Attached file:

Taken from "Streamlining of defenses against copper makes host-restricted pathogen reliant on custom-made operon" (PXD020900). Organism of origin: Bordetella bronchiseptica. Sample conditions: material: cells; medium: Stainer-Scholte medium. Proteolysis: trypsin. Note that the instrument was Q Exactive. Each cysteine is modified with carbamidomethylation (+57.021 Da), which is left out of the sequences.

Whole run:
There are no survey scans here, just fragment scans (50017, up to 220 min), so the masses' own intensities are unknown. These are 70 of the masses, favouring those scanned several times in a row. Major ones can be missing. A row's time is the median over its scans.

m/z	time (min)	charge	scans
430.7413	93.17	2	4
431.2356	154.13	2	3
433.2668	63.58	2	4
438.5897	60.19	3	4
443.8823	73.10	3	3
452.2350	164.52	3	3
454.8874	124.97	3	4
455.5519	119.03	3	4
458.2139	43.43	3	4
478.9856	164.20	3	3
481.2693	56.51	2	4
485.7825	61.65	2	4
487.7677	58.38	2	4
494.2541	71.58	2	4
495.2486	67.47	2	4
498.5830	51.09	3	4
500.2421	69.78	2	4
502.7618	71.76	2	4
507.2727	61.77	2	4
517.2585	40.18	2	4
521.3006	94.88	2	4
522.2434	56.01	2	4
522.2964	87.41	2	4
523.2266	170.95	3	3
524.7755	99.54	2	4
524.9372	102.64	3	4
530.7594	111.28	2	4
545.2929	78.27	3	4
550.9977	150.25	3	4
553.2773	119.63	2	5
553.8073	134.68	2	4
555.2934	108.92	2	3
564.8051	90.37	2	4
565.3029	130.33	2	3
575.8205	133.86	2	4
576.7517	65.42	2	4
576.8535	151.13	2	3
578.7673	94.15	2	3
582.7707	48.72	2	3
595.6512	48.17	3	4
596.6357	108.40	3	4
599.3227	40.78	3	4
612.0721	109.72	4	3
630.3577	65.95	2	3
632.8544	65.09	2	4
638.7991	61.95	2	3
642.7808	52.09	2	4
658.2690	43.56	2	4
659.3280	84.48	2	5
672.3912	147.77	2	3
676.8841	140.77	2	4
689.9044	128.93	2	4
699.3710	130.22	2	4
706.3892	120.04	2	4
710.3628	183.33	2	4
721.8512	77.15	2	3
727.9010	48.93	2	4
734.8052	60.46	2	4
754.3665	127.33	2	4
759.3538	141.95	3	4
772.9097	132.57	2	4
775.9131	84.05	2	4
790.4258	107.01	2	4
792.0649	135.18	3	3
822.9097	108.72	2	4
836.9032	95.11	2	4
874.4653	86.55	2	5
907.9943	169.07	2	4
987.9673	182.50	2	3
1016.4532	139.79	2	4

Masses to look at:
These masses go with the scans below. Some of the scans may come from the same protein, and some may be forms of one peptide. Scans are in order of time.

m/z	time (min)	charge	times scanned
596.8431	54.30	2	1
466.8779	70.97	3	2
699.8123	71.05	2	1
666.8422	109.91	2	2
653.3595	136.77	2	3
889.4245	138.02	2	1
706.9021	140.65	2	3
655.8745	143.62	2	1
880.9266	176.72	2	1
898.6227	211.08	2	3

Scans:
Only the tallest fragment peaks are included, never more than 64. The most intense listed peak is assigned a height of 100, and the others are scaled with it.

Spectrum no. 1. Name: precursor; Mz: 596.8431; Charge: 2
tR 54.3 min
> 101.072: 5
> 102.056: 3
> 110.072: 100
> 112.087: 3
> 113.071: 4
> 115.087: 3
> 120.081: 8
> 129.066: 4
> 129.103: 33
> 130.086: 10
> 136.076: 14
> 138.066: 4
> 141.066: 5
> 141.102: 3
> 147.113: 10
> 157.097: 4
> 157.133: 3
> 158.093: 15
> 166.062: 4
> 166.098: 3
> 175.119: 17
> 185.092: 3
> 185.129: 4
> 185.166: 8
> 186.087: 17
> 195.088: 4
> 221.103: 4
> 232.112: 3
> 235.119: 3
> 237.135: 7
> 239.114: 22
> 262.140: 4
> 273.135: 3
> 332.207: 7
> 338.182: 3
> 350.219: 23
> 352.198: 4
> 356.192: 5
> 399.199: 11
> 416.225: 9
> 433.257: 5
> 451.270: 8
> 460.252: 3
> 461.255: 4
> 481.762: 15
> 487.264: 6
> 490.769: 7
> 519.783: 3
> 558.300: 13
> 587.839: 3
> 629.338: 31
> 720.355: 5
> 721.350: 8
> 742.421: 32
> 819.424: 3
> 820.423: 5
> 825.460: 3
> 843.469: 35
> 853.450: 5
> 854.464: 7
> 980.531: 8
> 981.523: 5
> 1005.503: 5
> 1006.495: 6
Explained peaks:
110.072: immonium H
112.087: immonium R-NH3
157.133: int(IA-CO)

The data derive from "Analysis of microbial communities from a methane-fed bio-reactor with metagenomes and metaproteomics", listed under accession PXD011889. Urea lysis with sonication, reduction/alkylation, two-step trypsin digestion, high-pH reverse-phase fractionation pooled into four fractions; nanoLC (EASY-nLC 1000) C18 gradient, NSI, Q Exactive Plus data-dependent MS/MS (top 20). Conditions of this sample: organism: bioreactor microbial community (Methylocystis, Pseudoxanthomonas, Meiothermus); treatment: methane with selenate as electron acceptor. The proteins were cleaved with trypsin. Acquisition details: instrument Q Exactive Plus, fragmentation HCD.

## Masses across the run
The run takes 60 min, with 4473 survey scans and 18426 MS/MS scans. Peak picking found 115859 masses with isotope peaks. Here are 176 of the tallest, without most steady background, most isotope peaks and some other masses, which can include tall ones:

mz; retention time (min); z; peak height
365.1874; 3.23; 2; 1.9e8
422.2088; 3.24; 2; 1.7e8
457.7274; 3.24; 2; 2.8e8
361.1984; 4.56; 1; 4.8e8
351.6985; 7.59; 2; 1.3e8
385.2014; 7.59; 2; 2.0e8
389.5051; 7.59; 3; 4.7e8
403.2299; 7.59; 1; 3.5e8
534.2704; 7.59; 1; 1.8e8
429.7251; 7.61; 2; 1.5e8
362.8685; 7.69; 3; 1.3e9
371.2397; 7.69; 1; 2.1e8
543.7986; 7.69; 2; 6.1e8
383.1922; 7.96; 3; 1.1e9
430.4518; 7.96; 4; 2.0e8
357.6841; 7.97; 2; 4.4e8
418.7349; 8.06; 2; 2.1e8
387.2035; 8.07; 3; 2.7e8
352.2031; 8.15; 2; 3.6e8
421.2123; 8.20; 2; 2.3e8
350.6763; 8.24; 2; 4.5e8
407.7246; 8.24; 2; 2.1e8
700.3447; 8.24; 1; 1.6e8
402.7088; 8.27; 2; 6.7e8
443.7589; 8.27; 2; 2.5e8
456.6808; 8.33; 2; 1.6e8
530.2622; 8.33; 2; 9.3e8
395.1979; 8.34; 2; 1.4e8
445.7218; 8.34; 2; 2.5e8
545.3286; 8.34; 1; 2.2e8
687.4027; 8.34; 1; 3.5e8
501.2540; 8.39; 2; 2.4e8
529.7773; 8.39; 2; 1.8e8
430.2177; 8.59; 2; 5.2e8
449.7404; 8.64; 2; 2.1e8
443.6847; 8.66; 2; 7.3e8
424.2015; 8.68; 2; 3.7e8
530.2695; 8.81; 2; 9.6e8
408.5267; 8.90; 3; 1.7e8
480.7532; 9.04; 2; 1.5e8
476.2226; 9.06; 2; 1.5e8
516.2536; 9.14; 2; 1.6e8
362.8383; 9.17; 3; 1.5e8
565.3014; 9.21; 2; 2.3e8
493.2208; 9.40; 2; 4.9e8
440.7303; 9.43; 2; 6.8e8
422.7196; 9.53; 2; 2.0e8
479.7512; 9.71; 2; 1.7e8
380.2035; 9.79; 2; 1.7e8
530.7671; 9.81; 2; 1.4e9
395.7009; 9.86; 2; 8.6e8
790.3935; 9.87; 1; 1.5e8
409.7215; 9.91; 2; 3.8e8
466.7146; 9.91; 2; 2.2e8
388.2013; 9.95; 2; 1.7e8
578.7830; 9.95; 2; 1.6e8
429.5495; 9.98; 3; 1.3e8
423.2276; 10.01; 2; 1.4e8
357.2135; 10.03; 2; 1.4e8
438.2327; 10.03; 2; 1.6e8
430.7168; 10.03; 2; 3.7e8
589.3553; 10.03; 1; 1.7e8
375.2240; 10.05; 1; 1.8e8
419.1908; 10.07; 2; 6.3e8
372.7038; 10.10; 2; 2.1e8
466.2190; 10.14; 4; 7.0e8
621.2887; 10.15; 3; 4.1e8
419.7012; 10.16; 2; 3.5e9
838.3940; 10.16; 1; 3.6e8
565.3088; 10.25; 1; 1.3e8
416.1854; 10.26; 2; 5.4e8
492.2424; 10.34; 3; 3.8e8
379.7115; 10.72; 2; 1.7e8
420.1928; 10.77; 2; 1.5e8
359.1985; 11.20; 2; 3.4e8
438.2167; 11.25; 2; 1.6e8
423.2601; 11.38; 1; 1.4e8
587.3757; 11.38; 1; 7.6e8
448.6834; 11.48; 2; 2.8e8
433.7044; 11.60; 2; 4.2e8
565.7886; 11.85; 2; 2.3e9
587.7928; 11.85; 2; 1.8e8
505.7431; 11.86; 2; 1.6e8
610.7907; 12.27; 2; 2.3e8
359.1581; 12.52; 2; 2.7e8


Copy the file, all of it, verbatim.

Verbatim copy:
Taken from "Streamlining of defenses against copper makes host-restricted pathogen reliant on custom-made operon" (PXD020900). Organism of origin: Bordetella bronchiseptica. Sample conditions: material: cells; medium: Stainer-Scholte medium. Proteolysis: trypsin. Note that the instrument was Q Exactive. Each cysteine is modified with carbamidomethylation (+57.021 Da), which is left out of the sequences.

Whole run:
There are no survey scans here, just fragment scans (50017, up to 220 min), so the masses' own intensities are unknown. These are 70 of the masses, favouring those scanned several times in a row. Major ones can be missing. A row's time is the median over its scans.

m/z	time (min)	charge	scans
430.7413	93.17	2	4
431.2356	154.13	2	3
433.2668	63.58	2	4
438.5897	60.19	3	4
443.8823	73.10	3	3
452.2350	164.52	3	3
454.8874	124.97	3	4
455.5519	119.03	3	4
458.2139	43.43	3	4
478.9856	164.20	3	3
481.2693	56.51	2	4
485.7825	61.65	2	4
487.7677	58.38	2	4
494.2541	71.58	2	4
495.2486	67.47	2	4
498.5830	51.09	3	4
500.2421	69.78	2	4
502.7618	71.76	2	4
507.2727	61.77	2	4
517.2585	40.18	2	4
521.3006	94.88	2	4
522.2434	56.01	2	4
522.2964	87.41	2	4
523.2266	170.95	3	3
524.7755	99.54	2	4
524.9372	102.64	3	4
530.7594	111.28	2	4
545.2929	78.27	3	4
550.9977	150.25	3	4
553.2773	119.63	2	5
553.8073	134.68	2	4
555.2934	108.92	2	3
564.8051	90.37	2	4
565.3029	130.33	2	3
575.8205	133.86	2	4
576.7517	65.42	2	4
576.8535	151.13	2	3
578.7673	94.15	2	3
582.7707	48.72	2	3
595.6512	48.17	3	4
596.6357	108.40	3	4
599.3227	40.78	3	4
612.0721	109.72	4	3
630.3577	65.95	2	3
632.8544	65.09	2	4
638.7991	61.95	2	3
642.7808	52.09	2	4
658.2690	43.56	2	4
659.3280	84.48	2	5
672.3912	147.77	2	3
676.8841	140.77	2	4
689.9044	128.93	2	4
699.3710	130.22	2	4
706.3892	120.04	2	4
710.3628	183.33	2	4
721.8512	77.15	2	3
727.9010	48.93	2	4
734.8052	60.46	2	4
754.3665	127.33	2	4
759.3538	141.95	3	4
772.9097	132.57	2	4
775.9131	84.05	2	4
790.4258	107.01	2	4
792.0649	135.18	3	3
822.9097	108.72	2	4
836.9032	95.11	2	4
874.4653	86.55	2	5
907.9943	169.07	2	4
987.9673	182.50	2	3
1016.4532	139.79	2	4

Masses to look at:
These masses go with the scans below. Some of the scans may come from the same protein, and some may be forms of one peptide. Scans are in order of time.

m/z	time (min)	charge	times scanned
596.8431	54.30	2	1
466.8779	70.97	3	2
699.8123	71.05	2	1
666.8422	109.91	2	2
653.3595	136.77	2	3
889.4245	138.02	2	1
706.9021	140.65	2	3
655.8745	143.62	2	1
880.9266	176.72	2	1
898.6227	211.08	2	3

Scans:
Only the tallest fragment peaks are included, never more than 64. The most intense listed peak is assigned a height of 100, and the others are scaled with it.

Spectrum no. 1. Name: precursor; Mz: 596.8431; Charge: 2
tR 54.3 min
> 101.072: 5
> 102.056: 3
> 110.072: 100
> 112.087: 3
> 113.071: 4
> 115.087: 3
> 120.081: 8
> 129.066: 4
> 129.103: 33
> 130.086: 10
> 136.076: 14
> 138.066: 4
> 141.066: 5
> 141.102: 3
> 147.113: 10
> 157.097: 4
> 157.133: 3
> 158.093: 15
> 166.062: 4
> 166.098: 3
> 175.119: 17
> 185.092: 3
> 185.129: 4
> 185.166: 8
> 186.087: 17
> 195.088: 4
> 221.103: 4
> 232.112: 3
> 235.119: 3
> 237.135: 7
> 239.114: 22
> 262.140: 4
> 273.135: 3
> 332.207: 7
> 338.182: 3
> 350.219: 23
> 352.198: 4
> 356.192: 5
> 399.199: 11
> 416.225: 9
> 433.257: 5
> 451.270: 8
> 460.252: 3
> 461.255: 4
> 481.762: 15
> 487.264: 6
> 490.769: 7
> 519.783: 3
> 558.300: 13
> 587.839: 3
> 629.338: 31
> 720.355: 5
> 721.350: 8
> 742.421: 32
> 819.424: 3
> 820.423: 5
> 825.460: 3
> 843.469: 35
> 853.450: 5
> 854.464: 7
> 980.531: 8
> 981.523: 5
> 1005.503: 5
> 1006.495: 6
Explained peaks:
110.072: immonium H
112.087: immonium R-NH3
157.133: int(IA-CO)

The data derive from "Analysis of microbial communities from a methane-fed bio-reactor with metagenomes and metaproteomics", listed under accession PXD011889. Urea lysis with sonication, reduction/alkylation, two-step trypsin digestion, high-pH reverse-phase fractionation pooled into four fractions; nanoLC (EASY-nLC 1000) C18 gradient, NSI, Q Exactive Plus data-dependent MS/MS (top 20). Conditions of this sample: organism: bioreactor microbial community (Methylocystis, Pseudoxanthomonas, Meiothermus); treatment: methane with selenate as electron acceptor. The proteins were cleaved with trypsin. Acquisition details: instrument Q Exactive Plus, fragmentation HCD.

## Masses across the run
The run takes 60 min, with 4473 survey scans and 18426 MS/MS scans. Peak picking found 115859 masses with isotope peaks. Here are 176 of the tallest, without most steady background, most isotope peaks and some other masses, which can include tall ones:

mz; retention time (min); z; peak height
365.1874; 3.23; 2; 1.9e8
422.2088; 3.24; 2; 1.7e8
457.7274; 3.24; 2; 2.8e8
361.1984; 4.56; 1; 4.8e8
351.6985; 7.59; 2; 1.3e8
385.2014; 7.59; 2; 2.0e8
389.5051; 7.59; 3; 4.7e8
403.2299; 7.59; 1; 3.5e8
534.2704; 7.59; 1; 1.8e8
429.7251; 7.61; 2; 1.5e8
362.8685; 7.69; 3; 1.3e9
371.2397; 7.69; 1; 2.1e8
543.7986; 7.69; 2; 6.1e8
383.1922; 7.96; 3; 1.1e9
430.4518; 7.96; 4; 2.0e8
357.6841; 7.97; 2; 4.4e8
418.7349; 8.06; 2; 2.1e8
387.2035; 8.07; 3; 2.7e8
352.2031; 8.15; 2; 3.6e8
421.2123; 8.20; 2; 2.3e8
350.6763; 8.24; 2; 4.5e8
407.7246; 8.24; 2; 2.1e8
700.3447; 8.24; 1; 1.6e8
402.7088; 8.27; 2; 6.7e8
443.7589; 8.27; 2; 2.5e8
456.6808; 8.33; 2; 1.6e8
530.2622; 8.33; 2; 9.3e8
395.1979; 8.34; 2; 1.4e8
445.7218; 8.34; 2; 2.5e8
545.3286; 8.34; 1; 2.2e8
687.4027; 8.34; 1; 3.5e8
501.2540; 8.39; 2; 2.4e8
529.7773; 8.39; 2; 1.8e8
430.2177; 8.59; 2; 5.2e8
449.7404; 8.64; 2; 2.1e8
443.6847; 8.66; 2; 7.3e8
424.2015; 8.68; 2; 3.7e8
530.2695; 8.81; 2; 9.6e8
408.5267; 8.90; 3; 1.7e8
480.7532; 9.04; 2; 1.5e8
476.2226; 9.06; 2; 1.5e8
516.2536; 9.14; 2; 1.6e8
362.8383; 9.17; 3; 1.5e8
565.3014; 9.21; 2; 2.3e8
493.2208; 9.40; 2; 4.9e8
440.7303; 9.43; 2; 6.8e8
422.7196; 9.53; 2; 2.0e8
479.7512; 9.71; 2; 1.7e8
380.2035; 9.79; 2; 1.7e8
530.7671; 9.81; 2; 1.4e9
395.7009; 9.86; 2; 8.6e8
790.3935; 9.87; 1; 1.5e8
409.7215; 9.91; 2; 3.8e8
466.7146; 9.91; 2; 2.2e8
388.2013; 9.95; 2; 1.7e8
578.7830; 9.95; 2; 1.6e8
429.5495; 9.98; 3; 1.3e8
423.2276; 10.01; 2; 1.4e8
357.2135; 10.03; 2; 1.4e8
438.2327; 10.03; 2; 1.6e8
430.7168; 10.03; 2; 3.7e8
589.3553; 10.03; 1; 1.7e8
375.2240; 10.05; 1; 1.8e8
419.1908; 10.07; 2; 6.3e8
372.7038; 10.10; 2; 2.1e8
466.2190; 10.14; 4; 7.0e8
621.2887; 10.15; 3; 4.1e8
419.7012; 10.16; 2; 3.5e9
838.3940; 10.16; 1; 3.6e8
565.3088; 10.25; 1; 1.3e8
416.1854; 10.26; 2; 5.4e8
492.2424; 10.34; 3; 3.8e8
379.7115; 10.72; 2; 1.7e8
420.1928; 10.77; 2; 1.5e8
359.1985; 11.20; 2; 3.4e8
438.2167; 11.25; 2; 1.6e8
423.2601; 11.38; 1; 1.4e8
587.3757; 11.38; 1; 7.6e8
448.6834; 11.48; 2; 2.8e8
433.7044; 11.60; 2; 4.2e8
565.7886; 11.85; 2; 2.3e9
587.7928; 11.85; 2; 1.8e8
505.7431; 11.86; 2; 1.6e8
610.7907; 12.27; 2; 2.3e8
359.1581; 12.52; 2; 2.7e8